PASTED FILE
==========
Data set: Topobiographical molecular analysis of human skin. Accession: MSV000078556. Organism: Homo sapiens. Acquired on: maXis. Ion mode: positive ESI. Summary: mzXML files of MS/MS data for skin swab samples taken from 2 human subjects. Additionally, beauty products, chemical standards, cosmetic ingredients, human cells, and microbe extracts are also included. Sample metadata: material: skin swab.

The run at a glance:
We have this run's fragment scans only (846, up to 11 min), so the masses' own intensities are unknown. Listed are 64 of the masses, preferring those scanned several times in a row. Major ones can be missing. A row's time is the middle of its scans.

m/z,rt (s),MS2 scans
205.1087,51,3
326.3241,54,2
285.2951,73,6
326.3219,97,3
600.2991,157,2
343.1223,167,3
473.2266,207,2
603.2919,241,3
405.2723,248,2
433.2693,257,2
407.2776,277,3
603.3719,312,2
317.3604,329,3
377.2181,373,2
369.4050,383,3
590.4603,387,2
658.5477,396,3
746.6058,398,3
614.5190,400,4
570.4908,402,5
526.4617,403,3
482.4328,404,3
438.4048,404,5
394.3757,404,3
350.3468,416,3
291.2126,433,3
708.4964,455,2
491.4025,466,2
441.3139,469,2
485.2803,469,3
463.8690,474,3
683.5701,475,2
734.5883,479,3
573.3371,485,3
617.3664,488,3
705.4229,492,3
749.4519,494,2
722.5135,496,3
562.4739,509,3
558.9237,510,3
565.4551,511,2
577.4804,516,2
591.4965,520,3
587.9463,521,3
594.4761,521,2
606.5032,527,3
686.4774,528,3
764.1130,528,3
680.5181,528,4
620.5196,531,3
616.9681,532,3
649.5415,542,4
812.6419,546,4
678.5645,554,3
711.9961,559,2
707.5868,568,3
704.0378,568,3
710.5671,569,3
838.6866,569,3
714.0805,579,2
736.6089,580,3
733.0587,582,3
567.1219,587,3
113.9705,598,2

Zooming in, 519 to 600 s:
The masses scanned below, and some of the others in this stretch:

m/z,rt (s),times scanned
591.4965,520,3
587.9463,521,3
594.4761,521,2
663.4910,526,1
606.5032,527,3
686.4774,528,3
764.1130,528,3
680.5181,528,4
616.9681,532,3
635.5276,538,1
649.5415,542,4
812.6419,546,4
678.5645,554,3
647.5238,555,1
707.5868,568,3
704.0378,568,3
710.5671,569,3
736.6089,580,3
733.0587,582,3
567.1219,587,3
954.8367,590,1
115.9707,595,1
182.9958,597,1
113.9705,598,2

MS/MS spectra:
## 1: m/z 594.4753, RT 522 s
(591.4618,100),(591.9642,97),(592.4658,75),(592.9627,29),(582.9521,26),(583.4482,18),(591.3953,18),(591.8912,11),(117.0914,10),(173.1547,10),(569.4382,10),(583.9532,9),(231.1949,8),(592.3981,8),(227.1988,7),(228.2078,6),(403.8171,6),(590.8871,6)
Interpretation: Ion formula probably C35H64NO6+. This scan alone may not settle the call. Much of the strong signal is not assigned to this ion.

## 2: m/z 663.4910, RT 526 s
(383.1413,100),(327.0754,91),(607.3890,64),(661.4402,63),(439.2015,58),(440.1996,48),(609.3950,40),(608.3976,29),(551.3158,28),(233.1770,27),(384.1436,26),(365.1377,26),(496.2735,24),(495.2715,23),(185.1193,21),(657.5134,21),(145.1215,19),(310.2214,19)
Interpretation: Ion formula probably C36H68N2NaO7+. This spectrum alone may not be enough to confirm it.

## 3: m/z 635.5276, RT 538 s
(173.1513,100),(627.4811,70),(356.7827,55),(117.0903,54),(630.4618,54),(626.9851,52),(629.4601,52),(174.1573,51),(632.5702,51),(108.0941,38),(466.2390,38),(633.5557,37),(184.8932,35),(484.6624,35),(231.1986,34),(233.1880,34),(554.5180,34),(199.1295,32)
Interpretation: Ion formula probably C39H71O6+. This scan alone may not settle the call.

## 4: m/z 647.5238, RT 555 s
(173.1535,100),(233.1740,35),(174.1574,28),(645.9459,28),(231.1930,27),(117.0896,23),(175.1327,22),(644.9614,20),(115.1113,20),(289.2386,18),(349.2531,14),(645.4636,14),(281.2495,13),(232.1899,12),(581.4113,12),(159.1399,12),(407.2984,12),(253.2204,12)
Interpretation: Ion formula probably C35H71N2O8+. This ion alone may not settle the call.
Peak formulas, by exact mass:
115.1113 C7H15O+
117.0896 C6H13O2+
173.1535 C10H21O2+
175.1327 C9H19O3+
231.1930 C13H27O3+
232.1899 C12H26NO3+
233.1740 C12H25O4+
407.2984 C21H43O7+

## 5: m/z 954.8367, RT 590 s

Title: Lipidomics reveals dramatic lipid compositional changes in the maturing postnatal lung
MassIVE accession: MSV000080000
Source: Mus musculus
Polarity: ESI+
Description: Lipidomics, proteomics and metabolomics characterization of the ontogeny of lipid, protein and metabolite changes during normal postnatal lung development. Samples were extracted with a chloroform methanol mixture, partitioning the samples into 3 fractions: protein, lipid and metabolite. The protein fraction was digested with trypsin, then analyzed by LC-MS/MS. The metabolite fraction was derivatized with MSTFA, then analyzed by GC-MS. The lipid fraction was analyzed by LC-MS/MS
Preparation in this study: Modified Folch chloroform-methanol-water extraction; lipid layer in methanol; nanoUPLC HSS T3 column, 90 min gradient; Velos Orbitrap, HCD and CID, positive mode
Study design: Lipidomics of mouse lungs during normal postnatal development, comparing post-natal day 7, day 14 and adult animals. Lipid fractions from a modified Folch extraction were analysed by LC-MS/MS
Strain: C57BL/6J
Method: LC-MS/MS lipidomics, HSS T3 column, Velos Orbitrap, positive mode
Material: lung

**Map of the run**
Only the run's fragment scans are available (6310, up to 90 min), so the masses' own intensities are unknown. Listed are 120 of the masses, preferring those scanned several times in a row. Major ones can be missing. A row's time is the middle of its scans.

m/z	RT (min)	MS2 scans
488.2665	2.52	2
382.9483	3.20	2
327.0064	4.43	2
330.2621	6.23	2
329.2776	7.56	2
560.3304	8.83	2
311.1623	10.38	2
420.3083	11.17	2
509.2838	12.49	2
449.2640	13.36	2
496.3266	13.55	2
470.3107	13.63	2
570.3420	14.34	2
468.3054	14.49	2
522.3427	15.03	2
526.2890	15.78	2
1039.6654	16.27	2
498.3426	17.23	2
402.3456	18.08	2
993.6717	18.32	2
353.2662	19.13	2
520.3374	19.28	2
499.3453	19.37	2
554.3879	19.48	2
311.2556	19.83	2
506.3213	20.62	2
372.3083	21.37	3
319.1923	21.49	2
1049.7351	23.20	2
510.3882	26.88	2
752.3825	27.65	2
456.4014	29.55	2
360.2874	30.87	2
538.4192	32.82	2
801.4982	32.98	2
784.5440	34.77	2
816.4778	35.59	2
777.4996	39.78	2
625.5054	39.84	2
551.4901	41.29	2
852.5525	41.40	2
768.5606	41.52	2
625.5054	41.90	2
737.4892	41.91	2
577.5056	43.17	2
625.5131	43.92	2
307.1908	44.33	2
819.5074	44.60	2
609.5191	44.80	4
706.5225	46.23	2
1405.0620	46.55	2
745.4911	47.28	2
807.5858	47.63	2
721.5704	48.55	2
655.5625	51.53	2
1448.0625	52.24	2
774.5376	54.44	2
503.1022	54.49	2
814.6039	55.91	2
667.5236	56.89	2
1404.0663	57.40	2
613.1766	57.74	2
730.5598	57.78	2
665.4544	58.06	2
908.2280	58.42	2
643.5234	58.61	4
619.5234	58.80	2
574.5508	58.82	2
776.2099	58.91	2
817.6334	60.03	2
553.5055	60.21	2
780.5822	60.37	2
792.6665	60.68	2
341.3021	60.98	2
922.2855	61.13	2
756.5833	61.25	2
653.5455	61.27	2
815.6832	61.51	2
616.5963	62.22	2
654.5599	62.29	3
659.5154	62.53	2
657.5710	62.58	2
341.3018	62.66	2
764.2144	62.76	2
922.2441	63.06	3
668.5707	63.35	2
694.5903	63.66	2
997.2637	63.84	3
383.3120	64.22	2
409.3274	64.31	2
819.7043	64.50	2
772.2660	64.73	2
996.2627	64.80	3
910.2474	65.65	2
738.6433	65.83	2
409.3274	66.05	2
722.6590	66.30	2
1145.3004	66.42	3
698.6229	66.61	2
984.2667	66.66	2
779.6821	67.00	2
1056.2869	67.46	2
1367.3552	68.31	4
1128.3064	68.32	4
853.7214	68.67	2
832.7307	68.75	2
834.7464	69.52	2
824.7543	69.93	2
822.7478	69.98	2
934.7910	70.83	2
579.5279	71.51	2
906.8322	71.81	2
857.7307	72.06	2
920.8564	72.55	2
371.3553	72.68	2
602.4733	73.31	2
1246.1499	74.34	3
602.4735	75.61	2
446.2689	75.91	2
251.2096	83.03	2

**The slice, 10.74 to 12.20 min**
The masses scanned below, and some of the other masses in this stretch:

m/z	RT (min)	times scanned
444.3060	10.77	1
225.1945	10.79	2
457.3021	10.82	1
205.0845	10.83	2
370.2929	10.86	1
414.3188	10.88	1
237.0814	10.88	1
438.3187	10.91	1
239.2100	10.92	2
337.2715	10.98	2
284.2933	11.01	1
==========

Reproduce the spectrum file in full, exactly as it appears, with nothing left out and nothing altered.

Data set: Topobiographical molecular analysis of human skin. Accession: MSV000078556. Organism: Homo sapiens. Acquired on: maXis. Ion mode: positive ESI. Summary: mzXML files of MS/MS data for skin swab samples taken from 2 human subjects. Additionally, beauty products, chemical standards, cosmetic ingredients, human cells, and microbe extracts are also included. Sample metadata: material: skin swab.

The run at a glance:
We have this run's fragment scans only (846, up to 11 min), so the masses' own intensities are unknown. Listed are 64 of the masses, preferring those scanned several times in a row. Major ones can be missing. A row's time is the middle of its scans.

m/z,rt (s),MS2 scans
205.1087,51,3
326.3241,54,2
285.2951,73,6
326.3219,97,3
600.2991,157,2
343.1223,167,3
473.2266,207,2
603.2919,241,3
405.2723,248,2
433.2693,257,2
407.2776,277,3
603.3719,312,2
317.3604,329,3
377.2181,373,2
369.4050,383,3
590.4603,387,2
658.5477,396,3
746.6058,398,3
614.5190,400,4
570.4908,402,5
526.4617,403,3
482.4328,404,3
438.4048,404,5
394.3757,404,3
350.3468,416,3
291.2126,433,3
708.4964,455,2
491.4025,466,2
441.3139,469,2
485.2803,469,3
463.8690,474,3
683.5701,475,2
734.5883,479,3
573.3371,485,3
617.3664,488,3
705.4229,492,3
749.4519,494,2
722.5135,496,3
562.4739,509,3
558.9237,510,3
565.4551,511,2
577.4804,516,2
591.4965,520,3
587.9463,521,3
594.4761,521,2
606.5032,527,3
686.4774,528,3
764.1130,528,3
680.5181,528,4
620.5196,531,3
616.9681,532,3
649.5415,542,4
812.6419,546,4
678.5645,554,3
711.9961,559,2
707.5868,568,3
704.0378,568,3
710.5671,569,3
838.6866,569,3
714.0805,579,2
736.6089,580,3
733.0587,582,3
567.1219,587,3
113.9705,598,2

Zooming in, 519 to 600 s:
The masses scanned below, and some of the others in this stretch:

m/z,rt (s),times scanned
591.4965,520,3
587.9463,521,3
594.4761,521,2
663.4910,526,1
606.5032,527,3
686.4774,528,3
764.1130,528,3
680.5181,528,4
616.9681,532,3
635.5276,538,1
649.5415,542,4
812.6419,546,4
678.5645,554,3
647.5238,555,1
707.5868,568,3
704.0378,568,3
710.5671,569,3
736.6089,580,3
733.0587,582,3
567.1219,587,3
954.8367,590,1
115.9707,595,1
182.9958,597,1
113.9705,598,2

MS/MS spectra:
## 1: m/z 594.4753, RT 522 s
(591.4618,100),(591.9642,97),(592.4658,75),(592.9627,29),(582.9521,26),(583.4482,18),(591.3953,18),(591.8912,11),(117.0914,10),(173.1547,10),(569.4382,10),(583.9532,9),(231.1949,8),(592.3981,8),(227.1988,7),(228.2078,6),(403.8171,6),(590.8871,6)
Interpretation: Ion formula probably C35H64NO6+. This scan alone may not settle the call. Much of the strong signal is not assigned to this ion.

## 2: m/z 663.4910, RT 526 s
(383.1413,100),(327.0754,91),(607.3890,64),(661.4402,63),(439.2015,58),(440.1996,48),(609.3950,40),(608.3976,29),(551.3158,28),(233.1770,27),(384.1436,26),(365.1377,26),(496.2735,24),(495.2715,23),(185.1193,21),(657.5134,21),(145.1215,19),(310.2214,19)
Interpretation: Ion formula probably C36H68N2NaO7+. This spectrum alone may not be enough to confirm it.

## 3: m/z 635.5276, RT 538 s
(173.1513,100),(627.4811,70),(356.7827,55),(117.0903,54),(630.4618,54),(626.9851,52),(629.4601,52),(174.1573,51),(632.5702,51),(108.0941,38),(466.2390,38),(633.5557,37),(184.8932,35),(484.6624,35),(231.1986,34),(233.1880,34),(554.5180,34),(199.1295,32)
Interpretation: Ion formula probably C39H71O6+. This scan alone may not settle the call.

## 4: m/z 647.5238, RT 555 s
(173.1535,100),(233.1740,35),(174.1574,28),(645.9459,28),(231.1930,27),(117.0896,23),(175.1327,22),(644.9614,20),(115.1113,20),(289.2386,18),(349.2531,14),(645.4636,14),(281.2495,13),(232.1899,12),(581.4113,12),(159.1399,12),(407.2984,12),(253.2204,12)
Interpretation: Ion formula probably C35H71N2O8+. This ion alone may not settle the call.
Peak formulas, by exact mass:
115.1113 C7H15O+
117.0896 C6H13O2+
173.1535 C10H21O2+
175.1327 C9H19O3+
231.1930 C13H27O3+
232.1899 C12H26NO3+
233.1740 C12H25O4+
407.2984 C21H43O7+

## 5: m/z 954.8367, RT 590 s

Title: Lipidomics reveals dramatic lipid compositional changes in the maturing postnatal lung
MassIVE accession: MSV000080000
Source: Mus musculus
Polarity: ESI+
Description: Lipidomics, proteomics and metabolomics characterization of the ontogeny of lipid, protein and metabolite changes during normal postnatal lung development. Samples were extracted with a chloroform methanol mixture, partitioning the samples into 3 fractions: protein, lipid and metabolite. The protein fraction was digested with trypsin, then analyzed by LC-MS/MS. The metabolite fraction was derivatized with MSTFA, then analyzed by GC-MS. The lipid fraction was analyzed by LC-MS/MS
Preparation in this study: Modified Folch chloroform-methanol-water extraction; lipid layer in methanol; nanoUPLC HSS T3 column, 90 min gradient; Velos Orbitrap, HCD and CID, positive mode
Study design: Lipidomics of mouse lungs during normal postnatal development, comparing post-natal day 7, day 14 and adult animals. Lipid fractions from a modified Folch extraction were analysed by LC-MS/MS
Strain: C57BL/6J
Method: LC-MS/MS lipidomics, HSS T3 column, Velos Orbitrap, positive mode
Material: lung

**Map of the run**
Only the run's fragment scans are available (6310, up to 90 min), so the masses' own intensities are unknown. Listed are 120 of the masses, preferring those scanned several times in a row. Major ones can be missing. A row's time is the middle of its scans.

m/z	RT (min)	MS2 scans
488.2665	2.52	2
382.9483	3.20	2
327.0064	4.43	2
330.2621	6.23	2
329.2776	7.56	2
560.3304	8.83	2
311.1623	10.38	2
420.3083	11.17	2
509.2838	12.49	2
449.2640	13.36	2
496.3266	13.55	2
470.3107	13.63	2
570.3420	14.34	2
468.3054	14.49	2
522.3427	15.03	2
526.2890	15.78	2
1039.6654	16.27	2
498.3426	17.23	2
402.3456	18.08	2
993.6717	18.32	2
353.2662	19.13	2
520.3374	19.28	2
499.3453	19.37	2
554.3879	19.48	2
311.2556	19.83	2
506.3213	20.62	2
372.3083	21.37	3
319.1923	21.49	2
1049.7351	23.20	2
510.3882	26.88	2
752.3825	27.65	2
456.4014	29.55	2
360.2874	30.87	2
538.4192	32.82	2
801.4982	32.98	2
784.5440	34.77	2
816.4778	35.59	2
777.4996	39.78	2
625.5054	39.84	2
551.4901	41.29	2
852.5525	41.40	2
768.5606	41.52	2
625.5054	41.90	2
737.4892	41.91	2
577.5056	43.17	2
625.5131	43.92	2
307.1908	44.33	2
819.5074	44.60	2
609.5191	44.80	4
706.5225	46.23	2
1405.0620	46.55	2
745.4911	47.28	2
807.5858	47.63	2
721.5704	48.55	2
655.5625	51.53	2
1448.0625	52.24	2
774.5376	54.44	2
503.1022	54.49	2
814.6039	55.91	2
667.5236	56.89	2
1404.0663	57.40	2
613.1766	57.74	2
730.5598	57.78	2
665.4544	58.06	2
908.2280	58.42	2
643.5234	58.61	4
619.5234	58.80	2
574.5508	58.82	2
776.2099	58.91	2
817.6334	60.03	2
553.5055	60.21	2
780.5822	60.37	2
792.6665	60.68	2
341.3021	60.98	2
922.2855	61.13	2
756.5833	61.25	2
653.5455	61.27	2
815.6832	61.51	2
616.5963	62.22	2
654.5599	62.29	3
659.5154	62.53	2
657.5710	62.58	2
341.3018	62.66	2
764.2144	62.76	2
922.2441	63.06	3
668.5707	63.35	2
694.5903	63.66	2
997.2637	63.84	3
383.3120	64.22	2
409.3274	64.31	2
819.7043	64.50	2
772.2660	64.73	2
996.2627	64.80	3
910.2474	65.65	2
738.6433	65.83	2
409.3274	66.05	2
722.6590	66.30	2
1145.3004	66.42	3
698.6229	66.61	2
984.2667	66.66	2
779.6821	67.00	2
1056.2869	67.46	2
1367.3552	68.31	4
1128.3064	68.32	4
853.7214	68.67	2
832.7307	68.75	2
834.7464	69.52	2
824.7543	69.93	2
822.7478	69.98	2
934.7910	70.83	2
579.5279	71.51	2
906.8322	71.81	2
857.7307	72.06	2
920.8564	72.55	2
371.3553	72.68	2
602.4733	73.31	2
1246.1499	74.34	3
602.4735	75.61	2
446.2689	75.91	2
251.2096	83.03	2

**The slice, 10.74 to 12.20 min**
The masses scanned below, and some of the other masses in this stretch:

m/z	RT (min)	times scanned
444.3060	10.77	1
225.1945	10.79	2
457.3021	10.82	1
205.0845	10.83	2
370.2929	10.86	1
414.3188	10.88	1
237.0814	10.88	1
438.3187	10.91	1
239.2100	10.92	2
337.2715	10.98	2
284.2933	11.01	1